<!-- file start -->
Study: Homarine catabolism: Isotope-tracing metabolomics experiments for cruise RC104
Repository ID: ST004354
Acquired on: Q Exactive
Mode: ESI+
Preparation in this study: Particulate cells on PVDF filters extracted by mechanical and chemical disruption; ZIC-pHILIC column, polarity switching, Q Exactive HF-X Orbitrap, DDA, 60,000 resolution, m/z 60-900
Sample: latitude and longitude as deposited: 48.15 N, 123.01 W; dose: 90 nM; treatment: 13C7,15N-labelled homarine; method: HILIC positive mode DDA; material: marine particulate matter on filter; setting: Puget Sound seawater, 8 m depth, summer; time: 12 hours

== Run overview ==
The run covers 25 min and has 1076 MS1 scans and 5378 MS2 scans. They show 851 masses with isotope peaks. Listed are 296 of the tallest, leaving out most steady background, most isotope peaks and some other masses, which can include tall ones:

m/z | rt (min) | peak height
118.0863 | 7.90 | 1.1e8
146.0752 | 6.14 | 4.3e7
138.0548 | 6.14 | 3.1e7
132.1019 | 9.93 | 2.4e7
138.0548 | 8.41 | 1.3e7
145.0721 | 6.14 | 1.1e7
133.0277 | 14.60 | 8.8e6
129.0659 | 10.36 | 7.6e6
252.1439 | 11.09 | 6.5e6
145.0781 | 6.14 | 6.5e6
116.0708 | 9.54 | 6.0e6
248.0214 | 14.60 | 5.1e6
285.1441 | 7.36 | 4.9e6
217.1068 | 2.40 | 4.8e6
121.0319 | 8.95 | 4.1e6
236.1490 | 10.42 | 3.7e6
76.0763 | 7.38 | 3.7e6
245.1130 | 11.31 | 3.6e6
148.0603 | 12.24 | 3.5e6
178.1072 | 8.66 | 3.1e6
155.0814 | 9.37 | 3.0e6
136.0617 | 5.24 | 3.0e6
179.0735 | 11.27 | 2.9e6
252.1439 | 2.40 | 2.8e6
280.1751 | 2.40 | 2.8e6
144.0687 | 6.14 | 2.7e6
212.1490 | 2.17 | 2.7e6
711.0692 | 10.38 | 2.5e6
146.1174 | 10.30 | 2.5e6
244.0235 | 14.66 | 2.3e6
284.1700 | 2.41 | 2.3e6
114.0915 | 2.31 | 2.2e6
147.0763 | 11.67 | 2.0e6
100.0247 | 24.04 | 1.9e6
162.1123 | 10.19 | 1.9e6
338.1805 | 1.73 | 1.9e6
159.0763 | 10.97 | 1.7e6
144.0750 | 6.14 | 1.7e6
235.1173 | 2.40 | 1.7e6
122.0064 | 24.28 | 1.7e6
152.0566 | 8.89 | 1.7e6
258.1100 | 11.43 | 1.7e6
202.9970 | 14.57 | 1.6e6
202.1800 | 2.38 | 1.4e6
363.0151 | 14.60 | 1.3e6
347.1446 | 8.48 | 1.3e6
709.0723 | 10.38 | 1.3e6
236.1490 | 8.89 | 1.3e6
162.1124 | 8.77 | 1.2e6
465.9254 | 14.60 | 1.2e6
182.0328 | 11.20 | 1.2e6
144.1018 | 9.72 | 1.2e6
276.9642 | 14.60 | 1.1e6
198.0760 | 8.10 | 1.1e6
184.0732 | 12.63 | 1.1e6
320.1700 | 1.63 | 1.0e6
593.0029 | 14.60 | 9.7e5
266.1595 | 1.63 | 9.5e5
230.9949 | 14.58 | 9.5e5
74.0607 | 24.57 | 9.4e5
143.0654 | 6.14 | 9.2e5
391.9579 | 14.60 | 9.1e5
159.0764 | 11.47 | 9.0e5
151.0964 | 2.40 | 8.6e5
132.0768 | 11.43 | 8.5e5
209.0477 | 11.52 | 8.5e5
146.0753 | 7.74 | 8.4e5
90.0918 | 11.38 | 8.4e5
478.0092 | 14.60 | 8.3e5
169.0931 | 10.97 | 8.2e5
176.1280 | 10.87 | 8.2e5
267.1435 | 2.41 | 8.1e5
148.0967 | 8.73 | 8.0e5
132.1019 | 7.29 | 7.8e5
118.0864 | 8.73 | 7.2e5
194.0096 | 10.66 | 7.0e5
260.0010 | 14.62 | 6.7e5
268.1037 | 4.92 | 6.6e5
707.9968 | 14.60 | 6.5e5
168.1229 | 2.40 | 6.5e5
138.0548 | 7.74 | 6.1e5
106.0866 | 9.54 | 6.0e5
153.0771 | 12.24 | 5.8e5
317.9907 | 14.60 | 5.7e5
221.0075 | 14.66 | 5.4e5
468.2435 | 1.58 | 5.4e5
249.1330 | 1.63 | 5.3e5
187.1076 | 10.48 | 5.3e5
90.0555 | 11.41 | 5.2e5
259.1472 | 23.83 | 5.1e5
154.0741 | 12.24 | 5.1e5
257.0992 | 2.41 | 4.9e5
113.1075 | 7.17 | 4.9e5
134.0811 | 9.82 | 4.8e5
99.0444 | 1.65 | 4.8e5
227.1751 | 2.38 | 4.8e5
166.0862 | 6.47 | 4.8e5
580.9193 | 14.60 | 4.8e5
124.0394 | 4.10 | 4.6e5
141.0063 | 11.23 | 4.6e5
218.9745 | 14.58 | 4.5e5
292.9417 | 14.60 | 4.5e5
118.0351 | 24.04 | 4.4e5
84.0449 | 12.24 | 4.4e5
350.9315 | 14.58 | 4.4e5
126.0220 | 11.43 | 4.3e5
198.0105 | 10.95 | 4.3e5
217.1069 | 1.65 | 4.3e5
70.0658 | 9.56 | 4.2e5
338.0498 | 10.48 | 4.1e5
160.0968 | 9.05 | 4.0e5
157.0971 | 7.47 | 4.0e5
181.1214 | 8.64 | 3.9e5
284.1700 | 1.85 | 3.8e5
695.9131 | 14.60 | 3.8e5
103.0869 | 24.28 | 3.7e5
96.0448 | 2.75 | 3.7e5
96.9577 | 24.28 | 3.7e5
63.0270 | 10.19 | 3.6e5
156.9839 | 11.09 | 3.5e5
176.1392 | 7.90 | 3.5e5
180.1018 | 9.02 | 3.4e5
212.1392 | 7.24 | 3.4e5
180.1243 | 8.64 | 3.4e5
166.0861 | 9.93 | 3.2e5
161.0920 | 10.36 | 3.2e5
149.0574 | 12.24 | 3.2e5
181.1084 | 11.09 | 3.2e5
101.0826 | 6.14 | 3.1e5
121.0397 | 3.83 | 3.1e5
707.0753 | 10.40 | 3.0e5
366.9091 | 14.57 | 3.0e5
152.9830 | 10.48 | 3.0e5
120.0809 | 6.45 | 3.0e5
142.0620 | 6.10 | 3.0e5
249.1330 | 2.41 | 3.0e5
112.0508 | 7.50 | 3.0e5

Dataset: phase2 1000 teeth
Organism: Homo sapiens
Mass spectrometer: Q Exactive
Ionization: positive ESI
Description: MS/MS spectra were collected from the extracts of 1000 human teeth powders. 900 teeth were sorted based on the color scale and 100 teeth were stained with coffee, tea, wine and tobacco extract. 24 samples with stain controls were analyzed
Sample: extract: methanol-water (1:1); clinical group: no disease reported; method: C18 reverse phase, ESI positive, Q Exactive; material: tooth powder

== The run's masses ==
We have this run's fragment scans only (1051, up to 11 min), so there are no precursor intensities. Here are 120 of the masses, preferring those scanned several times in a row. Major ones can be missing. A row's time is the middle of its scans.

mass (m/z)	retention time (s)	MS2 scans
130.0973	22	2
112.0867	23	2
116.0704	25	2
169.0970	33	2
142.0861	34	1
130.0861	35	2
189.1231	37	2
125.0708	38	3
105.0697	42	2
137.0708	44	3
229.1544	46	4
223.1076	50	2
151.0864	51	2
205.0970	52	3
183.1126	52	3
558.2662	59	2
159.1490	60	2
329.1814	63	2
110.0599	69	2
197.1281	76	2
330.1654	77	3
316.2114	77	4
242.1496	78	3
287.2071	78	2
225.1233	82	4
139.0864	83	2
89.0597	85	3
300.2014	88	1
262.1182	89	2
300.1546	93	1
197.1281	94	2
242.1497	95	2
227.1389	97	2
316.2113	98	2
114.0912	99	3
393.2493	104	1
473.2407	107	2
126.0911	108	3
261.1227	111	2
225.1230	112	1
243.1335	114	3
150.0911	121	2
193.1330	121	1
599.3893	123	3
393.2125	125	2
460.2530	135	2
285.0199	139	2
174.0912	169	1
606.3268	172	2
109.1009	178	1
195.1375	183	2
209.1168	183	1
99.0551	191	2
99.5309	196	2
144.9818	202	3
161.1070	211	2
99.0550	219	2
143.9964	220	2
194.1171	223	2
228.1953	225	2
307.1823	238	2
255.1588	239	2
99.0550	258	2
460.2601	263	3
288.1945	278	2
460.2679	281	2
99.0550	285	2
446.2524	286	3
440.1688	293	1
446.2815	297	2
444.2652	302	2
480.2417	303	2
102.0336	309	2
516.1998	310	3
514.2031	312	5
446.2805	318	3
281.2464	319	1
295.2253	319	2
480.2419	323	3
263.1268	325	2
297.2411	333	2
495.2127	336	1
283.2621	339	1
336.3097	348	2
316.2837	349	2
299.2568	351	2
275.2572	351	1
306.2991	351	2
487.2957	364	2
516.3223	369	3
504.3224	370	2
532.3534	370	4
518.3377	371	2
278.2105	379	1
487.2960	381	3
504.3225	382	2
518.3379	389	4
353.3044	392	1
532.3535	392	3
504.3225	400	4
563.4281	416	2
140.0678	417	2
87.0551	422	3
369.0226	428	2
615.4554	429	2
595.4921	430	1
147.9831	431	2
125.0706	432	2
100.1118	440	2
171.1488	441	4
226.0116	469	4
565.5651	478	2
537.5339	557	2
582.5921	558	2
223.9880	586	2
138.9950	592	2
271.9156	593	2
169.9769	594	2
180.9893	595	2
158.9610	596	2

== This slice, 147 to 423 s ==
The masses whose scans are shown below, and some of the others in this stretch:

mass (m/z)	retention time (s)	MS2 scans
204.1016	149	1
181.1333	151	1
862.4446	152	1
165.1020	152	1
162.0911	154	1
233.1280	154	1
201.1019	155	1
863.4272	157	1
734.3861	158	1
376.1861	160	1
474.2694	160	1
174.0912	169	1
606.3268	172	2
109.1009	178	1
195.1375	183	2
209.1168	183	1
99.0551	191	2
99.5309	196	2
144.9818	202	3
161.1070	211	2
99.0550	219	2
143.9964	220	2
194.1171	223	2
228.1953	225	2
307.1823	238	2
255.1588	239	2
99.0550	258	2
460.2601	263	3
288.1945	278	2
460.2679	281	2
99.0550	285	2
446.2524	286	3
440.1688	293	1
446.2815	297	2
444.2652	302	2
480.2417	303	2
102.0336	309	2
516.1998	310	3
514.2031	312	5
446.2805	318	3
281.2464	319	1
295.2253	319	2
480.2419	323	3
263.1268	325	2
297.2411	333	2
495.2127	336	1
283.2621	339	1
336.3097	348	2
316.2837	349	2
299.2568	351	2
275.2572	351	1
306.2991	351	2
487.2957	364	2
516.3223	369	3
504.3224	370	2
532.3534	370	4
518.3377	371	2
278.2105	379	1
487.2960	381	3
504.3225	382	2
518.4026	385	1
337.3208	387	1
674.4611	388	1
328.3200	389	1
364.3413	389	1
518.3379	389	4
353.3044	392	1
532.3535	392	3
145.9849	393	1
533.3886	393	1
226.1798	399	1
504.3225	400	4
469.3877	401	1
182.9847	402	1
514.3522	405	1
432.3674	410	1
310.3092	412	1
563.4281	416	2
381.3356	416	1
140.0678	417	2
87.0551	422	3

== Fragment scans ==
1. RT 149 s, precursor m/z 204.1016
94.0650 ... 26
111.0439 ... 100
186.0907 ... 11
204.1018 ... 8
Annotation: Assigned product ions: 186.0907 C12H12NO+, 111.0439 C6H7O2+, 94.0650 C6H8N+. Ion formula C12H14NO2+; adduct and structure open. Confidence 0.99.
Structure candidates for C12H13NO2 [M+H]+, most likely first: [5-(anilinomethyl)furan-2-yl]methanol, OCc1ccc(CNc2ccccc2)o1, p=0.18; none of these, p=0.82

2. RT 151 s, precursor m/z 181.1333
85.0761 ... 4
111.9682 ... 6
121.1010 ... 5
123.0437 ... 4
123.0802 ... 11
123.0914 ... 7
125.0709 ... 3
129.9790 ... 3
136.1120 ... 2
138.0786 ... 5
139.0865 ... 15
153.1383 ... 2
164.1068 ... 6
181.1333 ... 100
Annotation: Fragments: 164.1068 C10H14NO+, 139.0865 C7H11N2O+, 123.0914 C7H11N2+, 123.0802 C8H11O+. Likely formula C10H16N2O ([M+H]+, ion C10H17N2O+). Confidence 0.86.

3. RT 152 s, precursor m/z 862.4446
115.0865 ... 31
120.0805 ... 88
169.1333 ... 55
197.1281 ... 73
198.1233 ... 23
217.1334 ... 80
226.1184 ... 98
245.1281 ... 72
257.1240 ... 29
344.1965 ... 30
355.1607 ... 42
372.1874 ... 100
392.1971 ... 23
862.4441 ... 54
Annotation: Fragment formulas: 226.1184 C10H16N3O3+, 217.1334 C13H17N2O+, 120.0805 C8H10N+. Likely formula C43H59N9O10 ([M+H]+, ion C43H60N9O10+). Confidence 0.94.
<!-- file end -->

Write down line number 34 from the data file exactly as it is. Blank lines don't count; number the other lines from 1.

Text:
280.1751 | 2.40 | 2.8e6